When Nicodemus went at night to talk to Jesus about the kingdom of God, he had almost certainly witnessed people being baptised in the River Jordan, but Jesus didn’t tell him to do that. He didn’t tell him to do anything — but rather, not to resist what God was doing, in causing faith to rise in Him for who Jesus was — the Son of God, the Messiah sent to bring salvation to the Jews.
He told Nicodemus he needed to be born again — born of the Spirit — in order to see and experience the kingdom rule of God in his life. Nicodemus was a Pharisee, and he knew a lot about keeping the rules and doing the right things. He knew all about ordinances! But Jesus just challenged him to be — to be a believer in Jesus, and so enter into new life. He continued:
“Just as Moses lifted up the snake in the wilderness, so the Son of Man must be lifted up, that everyone who believes may have eternal life in Him.” For God so loved the world that He gave His one and only Son, that whoever believes in Him shall not perish but have eternal life.John 3:14-16
Here is one Jew talking with another, and there is no mention of priests or rituals or sacrifices. Just repent — have a change of heart — and believe. He says the same to us. Don’t complicate it. It’s not ‘churchianity’, it’s about Me. Will you accept Me as your Lord and your Saviour?
Paul’s reminder — “It is by grace you have been saved”
Our story, which has flowed from the hurting Israelites in the desert to the confused Pharisee talking to Jesus continues with Paul bringing his clarity to his readers and hearers in the church circuit around Ephesus. He reminds them that it is by God’s grace they have been saved.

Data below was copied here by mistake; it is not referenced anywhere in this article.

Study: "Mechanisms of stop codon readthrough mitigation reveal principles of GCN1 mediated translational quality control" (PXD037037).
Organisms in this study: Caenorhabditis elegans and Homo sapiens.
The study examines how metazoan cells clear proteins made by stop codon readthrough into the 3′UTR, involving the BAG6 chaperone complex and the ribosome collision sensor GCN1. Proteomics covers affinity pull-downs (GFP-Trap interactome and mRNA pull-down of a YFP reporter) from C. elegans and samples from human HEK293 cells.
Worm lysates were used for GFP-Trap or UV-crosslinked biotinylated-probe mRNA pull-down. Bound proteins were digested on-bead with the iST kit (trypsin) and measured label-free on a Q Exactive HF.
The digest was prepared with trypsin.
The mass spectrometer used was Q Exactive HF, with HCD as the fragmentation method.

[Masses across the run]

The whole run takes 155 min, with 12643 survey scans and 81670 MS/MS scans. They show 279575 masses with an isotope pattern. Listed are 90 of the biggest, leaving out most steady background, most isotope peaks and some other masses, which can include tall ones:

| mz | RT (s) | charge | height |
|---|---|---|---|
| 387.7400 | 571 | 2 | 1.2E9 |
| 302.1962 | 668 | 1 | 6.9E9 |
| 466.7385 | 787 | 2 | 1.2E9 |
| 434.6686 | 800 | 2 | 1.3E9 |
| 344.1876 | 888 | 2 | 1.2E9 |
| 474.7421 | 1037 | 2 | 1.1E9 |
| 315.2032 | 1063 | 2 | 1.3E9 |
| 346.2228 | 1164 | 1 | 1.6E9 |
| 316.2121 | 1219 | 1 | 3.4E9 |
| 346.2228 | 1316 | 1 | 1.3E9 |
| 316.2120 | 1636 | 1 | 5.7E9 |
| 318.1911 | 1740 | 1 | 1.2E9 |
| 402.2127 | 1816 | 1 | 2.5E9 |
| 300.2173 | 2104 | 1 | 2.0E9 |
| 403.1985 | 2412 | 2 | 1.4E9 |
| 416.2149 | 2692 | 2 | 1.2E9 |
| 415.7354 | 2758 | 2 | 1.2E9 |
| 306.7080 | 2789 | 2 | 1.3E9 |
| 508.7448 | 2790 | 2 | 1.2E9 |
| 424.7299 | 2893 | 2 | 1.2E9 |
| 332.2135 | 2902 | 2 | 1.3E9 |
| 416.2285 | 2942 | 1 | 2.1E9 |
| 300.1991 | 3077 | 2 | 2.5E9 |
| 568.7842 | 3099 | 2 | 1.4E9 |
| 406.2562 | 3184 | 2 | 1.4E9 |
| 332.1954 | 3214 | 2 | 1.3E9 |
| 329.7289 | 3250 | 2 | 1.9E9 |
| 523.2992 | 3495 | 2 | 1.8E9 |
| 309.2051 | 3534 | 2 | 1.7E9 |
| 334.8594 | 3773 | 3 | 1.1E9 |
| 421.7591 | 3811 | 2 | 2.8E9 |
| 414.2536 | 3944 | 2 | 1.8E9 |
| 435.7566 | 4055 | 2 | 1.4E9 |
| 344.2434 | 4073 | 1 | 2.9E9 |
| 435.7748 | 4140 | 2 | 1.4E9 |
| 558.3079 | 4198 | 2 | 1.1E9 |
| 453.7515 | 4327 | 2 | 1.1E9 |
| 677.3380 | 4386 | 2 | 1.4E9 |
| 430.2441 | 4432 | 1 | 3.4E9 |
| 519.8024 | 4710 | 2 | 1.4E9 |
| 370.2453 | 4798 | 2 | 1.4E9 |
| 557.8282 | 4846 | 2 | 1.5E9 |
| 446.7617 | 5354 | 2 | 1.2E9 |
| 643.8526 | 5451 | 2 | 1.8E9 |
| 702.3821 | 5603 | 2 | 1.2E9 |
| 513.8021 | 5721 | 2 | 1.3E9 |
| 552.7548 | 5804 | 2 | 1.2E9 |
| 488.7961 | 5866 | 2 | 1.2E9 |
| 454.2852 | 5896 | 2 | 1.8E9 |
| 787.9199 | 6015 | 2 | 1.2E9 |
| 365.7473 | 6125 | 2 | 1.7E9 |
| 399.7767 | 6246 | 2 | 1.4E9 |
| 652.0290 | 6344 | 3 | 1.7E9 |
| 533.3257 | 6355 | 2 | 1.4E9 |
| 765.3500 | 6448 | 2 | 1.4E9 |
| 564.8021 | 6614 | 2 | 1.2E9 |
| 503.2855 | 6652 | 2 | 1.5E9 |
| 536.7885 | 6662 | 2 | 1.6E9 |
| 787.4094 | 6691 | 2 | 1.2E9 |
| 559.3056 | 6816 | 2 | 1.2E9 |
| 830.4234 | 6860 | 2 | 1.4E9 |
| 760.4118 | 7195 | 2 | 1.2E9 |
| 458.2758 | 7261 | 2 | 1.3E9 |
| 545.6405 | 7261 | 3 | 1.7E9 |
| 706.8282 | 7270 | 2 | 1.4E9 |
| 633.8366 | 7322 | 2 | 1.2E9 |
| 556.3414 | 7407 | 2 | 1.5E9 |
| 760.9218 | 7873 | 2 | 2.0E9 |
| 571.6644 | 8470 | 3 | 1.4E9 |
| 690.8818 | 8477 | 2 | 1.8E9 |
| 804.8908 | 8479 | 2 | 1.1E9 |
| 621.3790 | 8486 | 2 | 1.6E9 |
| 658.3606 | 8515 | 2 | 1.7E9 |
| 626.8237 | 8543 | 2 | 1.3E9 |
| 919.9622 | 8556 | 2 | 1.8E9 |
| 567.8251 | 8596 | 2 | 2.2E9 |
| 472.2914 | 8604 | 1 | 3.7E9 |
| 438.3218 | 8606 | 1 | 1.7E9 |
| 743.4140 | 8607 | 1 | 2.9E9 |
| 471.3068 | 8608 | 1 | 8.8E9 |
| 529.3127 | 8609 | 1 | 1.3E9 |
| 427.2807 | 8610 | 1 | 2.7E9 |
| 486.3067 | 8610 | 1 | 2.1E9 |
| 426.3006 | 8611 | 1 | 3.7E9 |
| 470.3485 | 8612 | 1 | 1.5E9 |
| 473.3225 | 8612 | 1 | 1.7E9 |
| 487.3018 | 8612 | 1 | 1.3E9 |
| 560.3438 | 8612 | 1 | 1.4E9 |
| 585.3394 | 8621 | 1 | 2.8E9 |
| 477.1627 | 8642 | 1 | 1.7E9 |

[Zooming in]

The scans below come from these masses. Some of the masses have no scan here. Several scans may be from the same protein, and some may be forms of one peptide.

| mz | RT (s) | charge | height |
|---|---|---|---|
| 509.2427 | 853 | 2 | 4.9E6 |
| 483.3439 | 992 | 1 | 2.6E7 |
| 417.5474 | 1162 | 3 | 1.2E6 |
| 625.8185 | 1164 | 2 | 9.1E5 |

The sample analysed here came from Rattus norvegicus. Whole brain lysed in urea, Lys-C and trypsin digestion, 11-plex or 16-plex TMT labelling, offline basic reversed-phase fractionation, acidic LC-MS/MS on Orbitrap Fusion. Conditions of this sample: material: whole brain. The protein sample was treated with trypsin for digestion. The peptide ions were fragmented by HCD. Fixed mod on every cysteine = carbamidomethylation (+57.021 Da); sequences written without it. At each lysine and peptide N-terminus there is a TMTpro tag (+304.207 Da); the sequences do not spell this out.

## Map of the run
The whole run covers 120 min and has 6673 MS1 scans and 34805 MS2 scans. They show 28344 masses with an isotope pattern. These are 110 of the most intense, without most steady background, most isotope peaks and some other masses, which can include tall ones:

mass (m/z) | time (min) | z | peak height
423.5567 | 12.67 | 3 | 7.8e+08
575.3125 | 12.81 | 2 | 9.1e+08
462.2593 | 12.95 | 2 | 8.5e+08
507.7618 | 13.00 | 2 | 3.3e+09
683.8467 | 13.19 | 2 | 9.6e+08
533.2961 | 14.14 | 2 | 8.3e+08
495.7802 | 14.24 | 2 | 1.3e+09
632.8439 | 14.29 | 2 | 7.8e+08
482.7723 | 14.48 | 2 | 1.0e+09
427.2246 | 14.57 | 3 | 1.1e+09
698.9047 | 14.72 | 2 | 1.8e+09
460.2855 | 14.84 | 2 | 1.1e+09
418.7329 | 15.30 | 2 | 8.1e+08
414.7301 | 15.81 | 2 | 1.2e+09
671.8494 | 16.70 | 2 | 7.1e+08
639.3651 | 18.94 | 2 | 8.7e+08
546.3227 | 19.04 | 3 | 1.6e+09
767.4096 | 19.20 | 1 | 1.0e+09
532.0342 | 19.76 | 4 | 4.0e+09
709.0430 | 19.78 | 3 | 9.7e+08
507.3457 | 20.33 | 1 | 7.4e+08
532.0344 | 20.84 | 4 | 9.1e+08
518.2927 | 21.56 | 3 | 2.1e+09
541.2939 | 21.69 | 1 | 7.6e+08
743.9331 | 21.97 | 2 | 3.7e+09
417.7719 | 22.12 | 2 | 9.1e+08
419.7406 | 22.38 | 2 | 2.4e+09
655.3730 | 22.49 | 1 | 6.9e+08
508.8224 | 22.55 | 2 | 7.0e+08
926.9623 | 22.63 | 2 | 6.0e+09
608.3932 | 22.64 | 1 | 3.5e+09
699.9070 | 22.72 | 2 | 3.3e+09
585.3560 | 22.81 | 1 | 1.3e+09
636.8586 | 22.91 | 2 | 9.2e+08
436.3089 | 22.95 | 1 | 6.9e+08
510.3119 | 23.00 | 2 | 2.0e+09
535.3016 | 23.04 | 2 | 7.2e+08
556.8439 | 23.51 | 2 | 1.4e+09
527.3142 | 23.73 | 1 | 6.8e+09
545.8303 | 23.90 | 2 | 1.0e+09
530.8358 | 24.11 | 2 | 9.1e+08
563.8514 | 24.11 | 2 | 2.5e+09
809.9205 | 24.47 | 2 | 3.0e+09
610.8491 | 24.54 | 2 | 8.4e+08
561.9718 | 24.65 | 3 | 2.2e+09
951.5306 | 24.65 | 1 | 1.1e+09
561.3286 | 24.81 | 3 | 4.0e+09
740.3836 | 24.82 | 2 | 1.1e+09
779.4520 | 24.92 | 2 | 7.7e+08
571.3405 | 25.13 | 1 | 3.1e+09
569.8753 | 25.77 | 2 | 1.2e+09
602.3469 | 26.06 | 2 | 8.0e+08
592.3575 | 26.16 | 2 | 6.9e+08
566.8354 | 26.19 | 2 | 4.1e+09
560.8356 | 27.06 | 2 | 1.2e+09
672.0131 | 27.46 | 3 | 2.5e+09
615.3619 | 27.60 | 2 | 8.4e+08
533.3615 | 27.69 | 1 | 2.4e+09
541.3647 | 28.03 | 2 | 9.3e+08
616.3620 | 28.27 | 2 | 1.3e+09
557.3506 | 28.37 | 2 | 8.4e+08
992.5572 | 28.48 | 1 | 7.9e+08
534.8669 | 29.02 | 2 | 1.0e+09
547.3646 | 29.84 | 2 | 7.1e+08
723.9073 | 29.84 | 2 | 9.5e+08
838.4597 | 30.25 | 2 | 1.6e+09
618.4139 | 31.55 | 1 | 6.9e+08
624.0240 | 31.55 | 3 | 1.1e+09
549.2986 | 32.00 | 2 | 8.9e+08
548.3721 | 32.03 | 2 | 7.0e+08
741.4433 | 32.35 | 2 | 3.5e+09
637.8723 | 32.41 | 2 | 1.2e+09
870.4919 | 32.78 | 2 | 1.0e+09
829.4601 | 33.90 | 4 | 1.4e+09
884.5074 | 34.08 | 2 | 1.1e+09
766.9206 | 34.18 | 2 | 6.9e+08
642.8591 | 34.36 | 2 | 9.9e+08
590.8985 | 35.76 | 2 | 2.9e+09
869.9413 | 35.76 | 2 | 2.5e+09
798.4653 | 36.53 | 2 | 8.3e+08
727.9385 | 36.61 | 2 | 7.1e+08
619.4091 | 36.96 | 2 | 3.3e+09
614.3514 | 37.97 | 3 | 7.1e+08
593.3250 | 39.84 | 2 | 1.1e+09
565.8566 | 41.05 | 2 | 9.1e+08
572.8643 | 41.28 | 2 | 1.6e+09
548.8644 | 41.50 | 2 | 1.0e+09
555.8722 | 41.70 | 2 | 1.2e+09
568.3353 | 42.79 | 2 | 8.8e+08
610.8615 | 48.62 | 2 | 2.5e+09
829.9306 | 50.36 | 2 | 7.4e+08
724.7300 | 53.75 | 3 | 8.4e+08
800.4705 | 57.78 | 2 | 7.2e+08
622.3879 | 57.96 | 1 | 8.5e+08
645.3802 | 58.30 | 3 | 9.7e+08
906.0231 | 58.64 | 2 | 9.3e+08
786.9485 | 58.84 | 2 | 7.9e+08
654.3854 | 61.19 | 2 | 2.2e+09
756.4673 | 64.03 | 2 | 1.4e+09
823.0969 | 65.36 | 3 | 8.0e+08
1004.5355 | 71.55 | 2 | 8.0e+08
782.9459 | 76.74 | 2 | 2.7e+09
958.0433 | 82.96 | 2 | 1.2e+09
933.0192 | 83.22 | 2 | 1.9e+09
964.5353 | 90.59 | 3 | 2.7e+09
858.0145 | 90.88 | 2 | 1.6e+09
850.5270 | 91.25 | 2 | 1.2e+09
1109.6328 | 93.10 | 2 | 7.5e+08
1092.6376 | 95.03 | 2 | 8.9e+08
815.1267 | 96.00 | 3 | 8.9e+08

This argument, about doing vs being, taking the religious route or the faith and grace route, was a hot topic in the early churches. In the congregations there were those of Jewish background, who found it difficult to sit loose to the things Jews thought essential, and there were those of Greek background, who had a performance mentality. Paul needed to lay it on the line. They needed to hear it over and over, just as we do. This is not from yourselves!
We were by nature deserving of wrath. But because of His great love for us, God, who is rich in mercy, made us alive with Christ even when we were dead in transgressions — it is by grace you have been saved. And God raised us up with Christ and seated us with Him in the heavenly realms in Christ Jesus…Ephesians 2: 3-6.
Either it is the gift of God, or it is something we have achieved by merit. It can’t be a bit of both, because that would devalue God’s gift. It’s like saying the gift is nice, but it’s not enough, so I have made my contribution. That’s like offering to pay the Queen to give you a knighthood (don’t try it).
No! God does the giving and we do the receiving, with gratitude.
It’s an important distinction, but a difficult one for some. The church has wanted to have a stake in people’s destiny, and then have people dependent on the church. But our dependence must be rooted in our Father alone. The Wars of Religion were fought in France in the later 1500s with great persecution and bloodshed. The Reformation swept through the Continent and Scandinavia, and the Counter Reformation resisted it.
Today it comes down to us being clear on whether the Bible is our final authority, or just one reference among many, among such as the Church Fathers, the tradition of the denomination, and our human experience and reason.
For the born-again believer, this is a digression. God has spoken through His word and He continues to speak through His word. There are insights to be gained from ancient sources, and we need to think through the differences in culture and context, but we need to know where the baseline authority lies.
And we know our Father, His forbearance, His generosity, His apparent bias towards us, His children, treating us better than we deserve. We rejoice that in His mercy,
God raised us up with Christ and seated us with Him in the heavenly realms in Christ Jesus, in order that in the coming ages He might show the incomparable riches of His grace, expressed in His kindness to us in Christ Jesus. For it is by grace, you have been saved, through faith…Ephesians 6-7
/////// © 2021 Ian Greig //////